I am a palaeontologist living and working in Alice Springs, in the red centre of Australia. I moved here with my wife and three kids from Johannesburg, South Africa. I used to focus my research on dinosaurs, and it is fair to say I am still a dino nut but these days I work on fossils from the NT, be they turtles, tassie tigers or anything else. In my spare time I like to watch birds, catch beetles, lizards and snakes and generally find out as much about the species around me as I can.
I wrote in this blog in October that we can expect a more complete prototurtle. Never would I have dreamed that it would appear so quickly and that it would be even more primitive than Proganochelys or Chinlechelys. Finally something that hasn’t progressed so far down the road to turtlehood that its ancestry has been all but erased. Named Odontochelys semitestacea, it came as quite a shock to me – why? Because of all the competing hypotheses of turtle origins this guy seems to support the one I found the least convincing – that is turtles are the sister group of sauropterygians (an aquatic group of diapsid reptiles including placodonts, nothosaurs and plesiosaurs). My own musings that aetosaurs might be related to turtles now seems very unlikely indeed. It will take time for the remains of Odontochelys to be hashed over (the announcement paper is somewhat light on anatomical detail) to really determine what origin theory it supports. However I think we can now confidently rule out a the pariesaurian hypothesis. Of the synapomorphies linking pareiasaurs, or derived subclades within pareiasaurs, to turtles a good many of them are missing in Odonotochelys. These include: basal tuberae (ventral swelling of the braincase) midway between the occipital condyle and the basipterygoid processes (where the palate attaches to the braincase); acromial process on the scapula, closure of the spaces between the ribs (it is debatable wether or not any turtle actually has this condition); fewer than twenty caudasl vertebrae; and body covered in united osteoderms. Note that although it appears to support a diapsid origin for turtles the skull of Odontochelys lacks any trace of temporal openings so perhaps we can't quite rule out other anapsid sister groups just yet. Not a part of the turtle sister group, the pareiasaur Bradysaurus. Image from wikipedia commons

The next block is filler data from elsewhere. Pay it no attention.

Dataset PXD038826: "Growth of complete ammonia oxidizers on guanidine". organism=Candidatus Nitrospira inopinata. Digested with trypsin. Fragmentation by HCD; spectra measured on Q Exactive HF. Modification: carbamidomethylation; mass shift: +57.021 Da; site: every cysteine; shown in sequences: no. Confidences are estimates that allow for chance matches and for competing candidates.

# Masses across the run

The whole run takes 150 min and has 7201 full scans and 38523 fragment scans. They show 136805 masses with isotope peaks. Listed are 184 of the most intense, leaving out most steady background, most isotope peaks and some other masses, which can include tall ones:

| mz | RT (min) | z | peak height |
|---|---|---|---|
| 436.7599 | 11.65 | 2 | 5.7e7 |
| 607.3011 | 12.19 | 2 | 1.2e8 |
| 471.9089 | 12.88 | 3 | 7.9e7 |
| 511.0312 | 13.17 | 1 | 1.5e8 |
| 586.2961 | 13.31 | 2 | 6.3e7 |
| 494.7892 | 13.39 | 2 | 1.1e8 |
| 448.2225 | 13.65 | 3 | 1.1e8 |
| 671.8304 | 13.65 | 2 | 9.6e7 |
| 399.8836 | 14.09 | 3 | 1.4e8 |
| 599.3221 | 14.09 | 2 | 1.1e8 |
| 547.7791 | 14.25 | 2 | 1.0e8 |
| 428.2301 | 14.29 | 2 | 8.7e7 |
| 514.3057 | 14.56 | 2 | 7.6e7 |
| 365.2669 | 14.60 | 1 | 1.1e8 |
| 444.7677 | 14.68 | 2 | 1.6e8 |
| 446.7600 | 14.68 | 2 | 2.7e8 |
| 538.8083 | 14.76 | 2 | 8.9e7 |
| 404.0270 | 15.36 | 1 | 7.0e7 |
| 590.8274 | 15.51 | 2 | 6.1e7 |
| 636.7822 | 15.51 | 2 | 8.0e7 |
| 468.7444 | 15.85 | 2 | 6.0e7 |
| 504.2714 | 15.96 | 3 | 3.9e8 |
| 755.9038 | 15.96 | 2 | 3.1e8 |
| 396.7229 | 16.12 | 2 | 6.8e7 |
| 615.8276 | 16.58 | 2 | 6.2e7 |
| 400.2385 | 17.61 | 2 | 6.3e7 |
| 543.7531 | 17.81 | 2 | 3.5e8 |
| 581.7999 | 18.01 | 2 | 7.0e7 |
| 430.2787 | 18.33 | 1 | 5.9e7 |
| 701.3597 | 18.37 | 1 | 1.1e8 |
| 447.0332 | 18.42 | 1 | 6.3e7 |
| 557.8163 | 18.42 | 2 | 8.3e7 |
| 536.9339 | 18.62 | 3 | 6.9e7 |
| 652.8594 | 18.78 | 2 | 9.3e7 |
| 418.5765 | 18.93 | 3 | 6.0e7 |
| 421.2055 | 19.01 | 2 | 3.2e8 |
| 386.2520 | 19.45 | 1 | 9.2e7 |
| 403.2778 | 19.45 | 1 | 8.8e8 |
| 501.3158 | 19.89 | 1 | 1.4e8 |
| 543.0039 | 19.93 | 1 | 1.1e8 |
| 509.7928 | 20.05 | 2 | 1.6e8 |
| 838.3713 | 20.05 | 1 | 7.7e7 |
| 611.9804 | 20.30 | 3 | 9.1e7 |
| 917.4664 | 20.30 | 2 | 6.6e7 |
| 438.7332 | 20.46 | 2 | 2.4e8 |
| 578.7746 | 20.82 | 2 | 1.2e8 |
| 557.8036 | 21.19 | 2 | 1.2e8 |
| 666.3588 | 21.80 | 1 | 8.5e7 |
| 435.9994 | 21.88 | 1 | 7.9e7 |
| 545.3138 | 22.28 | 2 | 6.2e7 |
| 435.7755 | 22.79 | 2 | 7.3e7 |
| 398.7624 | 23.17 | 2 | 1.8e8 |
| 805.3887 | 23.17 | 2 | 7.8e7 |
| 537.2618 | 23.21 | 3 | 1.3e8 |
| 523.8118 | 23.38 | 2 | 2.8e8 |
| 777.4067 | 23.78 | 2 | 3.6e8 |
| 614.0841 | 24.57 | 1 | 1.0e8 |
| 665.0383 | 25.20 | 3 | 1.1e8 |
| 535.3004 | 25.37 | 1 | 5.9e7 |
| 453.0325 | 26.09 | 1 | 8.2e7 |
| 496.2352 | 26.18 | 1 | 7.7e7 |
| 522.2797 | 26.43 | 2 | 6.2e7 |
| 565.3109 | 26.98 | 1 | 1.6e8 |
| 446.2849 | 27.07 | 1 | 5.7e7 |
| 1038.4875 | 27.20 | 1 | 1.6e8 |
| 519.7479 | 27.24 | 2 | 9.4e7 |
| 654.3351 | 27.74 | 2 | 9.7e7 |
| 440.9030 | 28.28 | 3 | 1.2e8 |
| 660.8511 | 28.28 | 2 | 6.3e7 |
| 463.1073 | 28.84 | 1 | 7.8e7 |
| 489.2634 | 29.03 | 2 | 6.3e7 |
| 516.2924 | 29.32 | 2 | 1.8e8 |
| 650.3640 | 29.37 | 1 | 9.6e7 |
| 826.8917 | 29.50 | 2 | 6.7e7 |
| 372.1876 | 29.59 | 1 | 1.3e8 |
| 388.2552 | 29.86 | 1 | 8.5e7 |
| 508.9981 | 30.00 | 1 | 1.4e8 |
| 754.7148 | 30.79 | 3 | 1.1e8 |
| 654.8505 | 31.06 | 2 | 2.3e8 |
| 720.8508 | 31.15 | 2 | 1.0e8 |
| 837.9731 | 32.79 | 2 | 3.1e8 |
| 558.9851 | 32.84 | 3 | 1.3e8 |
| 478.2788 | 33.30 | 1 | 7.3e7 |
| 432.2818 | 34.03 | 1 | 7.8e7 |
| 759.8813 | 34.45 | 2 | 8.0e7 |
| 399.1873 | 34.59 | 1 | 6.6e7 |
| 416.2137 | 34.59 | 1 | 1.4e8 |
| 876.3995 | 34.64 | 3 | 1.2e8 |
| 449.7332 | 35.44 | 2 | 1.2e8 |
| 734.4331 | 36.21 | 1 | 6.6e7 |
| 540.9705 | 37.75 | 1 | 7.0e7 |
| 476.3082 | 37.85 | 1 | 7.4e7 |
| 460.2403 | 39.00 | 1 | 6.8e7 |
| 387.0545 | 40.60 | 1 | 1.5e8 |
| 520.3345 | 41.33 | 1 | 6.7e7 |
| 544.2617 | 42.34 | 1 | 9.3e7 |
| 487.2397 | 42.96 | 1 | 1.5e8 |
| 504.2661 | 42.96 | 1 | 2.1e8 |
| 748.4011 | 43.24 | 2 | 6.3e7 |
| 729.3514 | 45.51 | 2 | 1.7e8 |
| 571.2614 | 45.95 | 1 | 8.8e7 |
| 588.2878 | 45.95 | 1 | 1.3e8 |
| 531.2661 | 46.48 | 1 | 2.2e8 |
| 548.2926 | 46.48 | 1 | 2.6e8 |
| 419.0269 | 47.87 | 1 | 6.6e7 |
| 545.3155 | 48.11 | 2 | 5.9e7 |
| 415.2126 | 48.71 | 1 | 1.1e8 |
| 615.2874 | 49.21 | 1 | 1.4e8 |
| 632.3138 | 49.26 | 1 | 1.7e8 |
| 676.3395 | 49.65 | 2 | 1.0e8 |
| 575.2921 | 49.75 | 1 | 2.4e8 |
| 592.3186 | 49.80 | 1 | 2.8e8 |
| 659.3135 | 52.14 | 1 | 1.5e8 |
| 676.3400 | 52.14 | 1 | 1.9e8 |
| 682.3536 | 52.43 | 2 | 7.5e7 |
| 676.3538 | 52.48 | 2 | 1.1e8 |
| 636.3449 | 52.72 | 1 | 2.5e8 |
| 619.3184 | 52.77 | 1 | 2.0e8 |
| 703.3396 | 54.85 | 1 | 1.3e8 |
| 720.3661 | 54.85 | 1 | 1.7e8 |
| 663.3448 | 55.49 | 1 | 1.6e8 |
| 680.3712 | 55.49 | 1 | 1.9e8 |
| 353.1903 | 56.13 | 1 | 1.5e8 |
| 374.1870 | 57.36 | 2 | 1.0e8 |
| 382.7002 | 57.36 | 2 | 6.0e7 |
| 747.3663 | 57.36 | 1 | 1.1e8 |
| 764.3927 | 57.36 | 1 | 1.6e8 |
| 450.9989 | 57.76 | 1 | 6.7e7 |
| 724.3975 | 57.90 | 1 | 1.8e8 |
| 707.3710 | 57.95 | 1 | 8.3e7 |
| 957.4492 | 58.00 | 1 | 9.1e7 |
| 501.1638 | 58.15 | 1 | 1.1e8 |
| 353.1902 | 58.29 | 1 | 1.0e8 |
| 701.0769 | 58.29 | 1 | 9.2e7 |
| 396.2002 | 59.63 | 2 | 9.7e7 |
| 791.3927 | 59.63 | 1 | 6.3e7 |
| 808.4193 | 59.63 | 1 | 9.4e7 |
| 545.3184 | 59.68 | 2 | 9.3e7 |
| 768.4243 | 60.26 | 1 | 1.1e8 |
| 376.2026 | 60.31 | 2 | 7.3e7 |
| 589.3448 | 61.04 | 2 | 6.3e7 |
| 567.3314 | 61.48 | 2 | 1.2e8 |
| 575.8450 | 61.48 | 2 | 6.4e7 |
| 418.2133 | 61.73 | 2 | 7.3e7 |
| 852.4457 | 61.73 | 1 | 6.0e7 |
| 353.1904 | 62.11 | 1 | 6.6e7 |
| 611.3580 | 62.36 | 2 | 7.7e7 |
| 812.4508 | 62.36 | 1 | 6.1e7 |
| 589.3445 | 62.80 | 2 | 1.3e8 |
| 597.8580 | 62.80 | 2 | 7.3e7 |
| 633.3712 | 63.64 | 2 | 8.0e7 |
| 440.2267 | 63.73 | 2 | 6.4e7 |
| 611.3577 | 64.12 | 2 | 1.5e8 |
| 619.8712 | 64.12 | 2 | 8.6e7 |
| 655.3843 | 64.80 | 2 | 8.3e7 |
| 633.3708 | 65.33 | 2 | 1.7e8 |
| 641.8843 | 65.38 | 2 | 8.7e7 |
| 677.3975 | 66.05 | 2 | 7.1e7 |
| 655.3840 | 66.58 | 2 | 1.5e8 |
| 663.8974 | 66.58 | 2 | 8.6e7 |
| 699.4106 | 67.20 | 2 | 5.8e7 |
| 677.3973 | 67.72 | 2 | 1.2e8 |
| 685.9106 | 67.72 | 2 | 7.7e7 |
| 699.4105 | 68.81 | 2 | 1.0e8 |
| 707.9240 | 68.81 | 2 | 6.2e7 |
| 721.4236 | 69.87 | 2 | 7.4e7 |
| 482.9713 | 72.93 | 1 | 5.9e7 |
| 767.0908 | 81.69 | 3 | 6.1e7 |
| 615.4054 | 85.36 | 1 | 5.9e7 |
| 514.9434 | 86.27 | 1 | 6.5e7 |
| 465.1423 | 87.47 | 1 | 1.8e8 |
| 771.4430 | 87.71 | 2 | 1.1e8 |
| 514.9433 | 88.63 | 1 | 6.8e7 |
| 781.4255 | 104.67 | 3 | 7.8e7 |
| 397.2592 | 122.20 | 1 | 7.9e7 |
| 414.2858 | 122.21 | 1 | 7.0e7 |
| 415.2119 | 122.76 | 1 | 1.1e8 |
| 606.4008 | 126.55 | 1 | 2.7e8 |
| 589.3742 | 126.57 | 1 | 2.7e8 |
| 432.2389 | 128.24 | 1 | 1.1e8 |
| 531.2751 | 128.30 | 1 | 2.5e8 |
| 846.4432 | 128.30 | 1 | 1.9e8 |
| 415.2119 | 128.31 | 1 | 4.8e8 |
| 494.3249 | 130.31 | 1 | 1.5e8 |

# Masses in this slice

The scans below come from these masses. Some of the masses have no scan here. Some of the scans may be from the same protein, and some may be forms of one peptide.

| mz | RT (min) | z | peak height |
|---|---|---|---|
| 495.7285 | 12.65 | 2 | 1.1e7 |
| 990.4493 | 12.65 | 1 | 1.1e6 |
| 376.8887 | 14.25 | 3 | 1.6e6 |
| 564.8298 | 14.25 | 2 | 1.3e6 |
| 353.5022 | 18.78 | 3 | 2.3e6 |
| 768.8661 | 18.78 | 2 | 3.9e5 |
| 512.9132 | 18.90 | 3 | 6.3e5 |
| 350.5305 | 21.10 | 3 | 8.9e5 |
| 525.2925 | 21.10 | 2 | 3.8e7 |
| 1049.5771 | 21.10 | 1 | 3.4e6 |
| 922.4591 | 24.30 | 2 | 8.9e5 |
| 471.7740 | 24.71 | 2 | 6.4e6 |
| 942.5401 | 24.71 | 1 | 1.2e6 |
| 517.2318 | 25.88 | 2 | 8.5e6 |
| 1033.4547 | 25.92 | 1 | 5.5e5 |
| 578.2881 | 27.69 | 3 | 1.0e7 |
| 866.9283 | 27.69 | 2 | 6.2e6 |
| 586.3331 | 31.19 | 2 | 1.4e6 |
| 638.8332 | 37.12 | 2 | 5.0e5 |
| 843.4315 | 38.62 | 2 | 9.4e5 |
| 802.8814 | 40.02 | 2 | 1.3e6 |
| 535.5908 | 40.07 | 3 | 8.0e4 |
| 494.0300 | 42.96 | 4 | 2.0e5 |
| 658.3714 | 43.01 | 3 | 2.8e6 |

Odonotchelys is yet another gem from the palaeontologically rich nation of China, this time from the marine Triassic deposits of the Guizhou Province, which are famous for their diverse Marine reptile fauna. One last note on the dating. The age of Odontochelys is given as about 220 ma based on biostratigraphy which places the unit it comes from in the Lower Carnian. As discussed recently by Bill Parker over at Chinleana the dates for the Triassic have been substantially revised of late, and if a lower Carnian age is to be upheld for Odontochelys then its absolute age is probably closer to 235 ma.
Chun Li, Xiao-Chun Wu, Olivier Rieppel, Li-Ting Wang, Li-Jun Zhao (2008). An ancestral turtle from the Late Triassic of southwestern China Nature, 456 (7221), 497-501 DOI: 10.1038/nature07533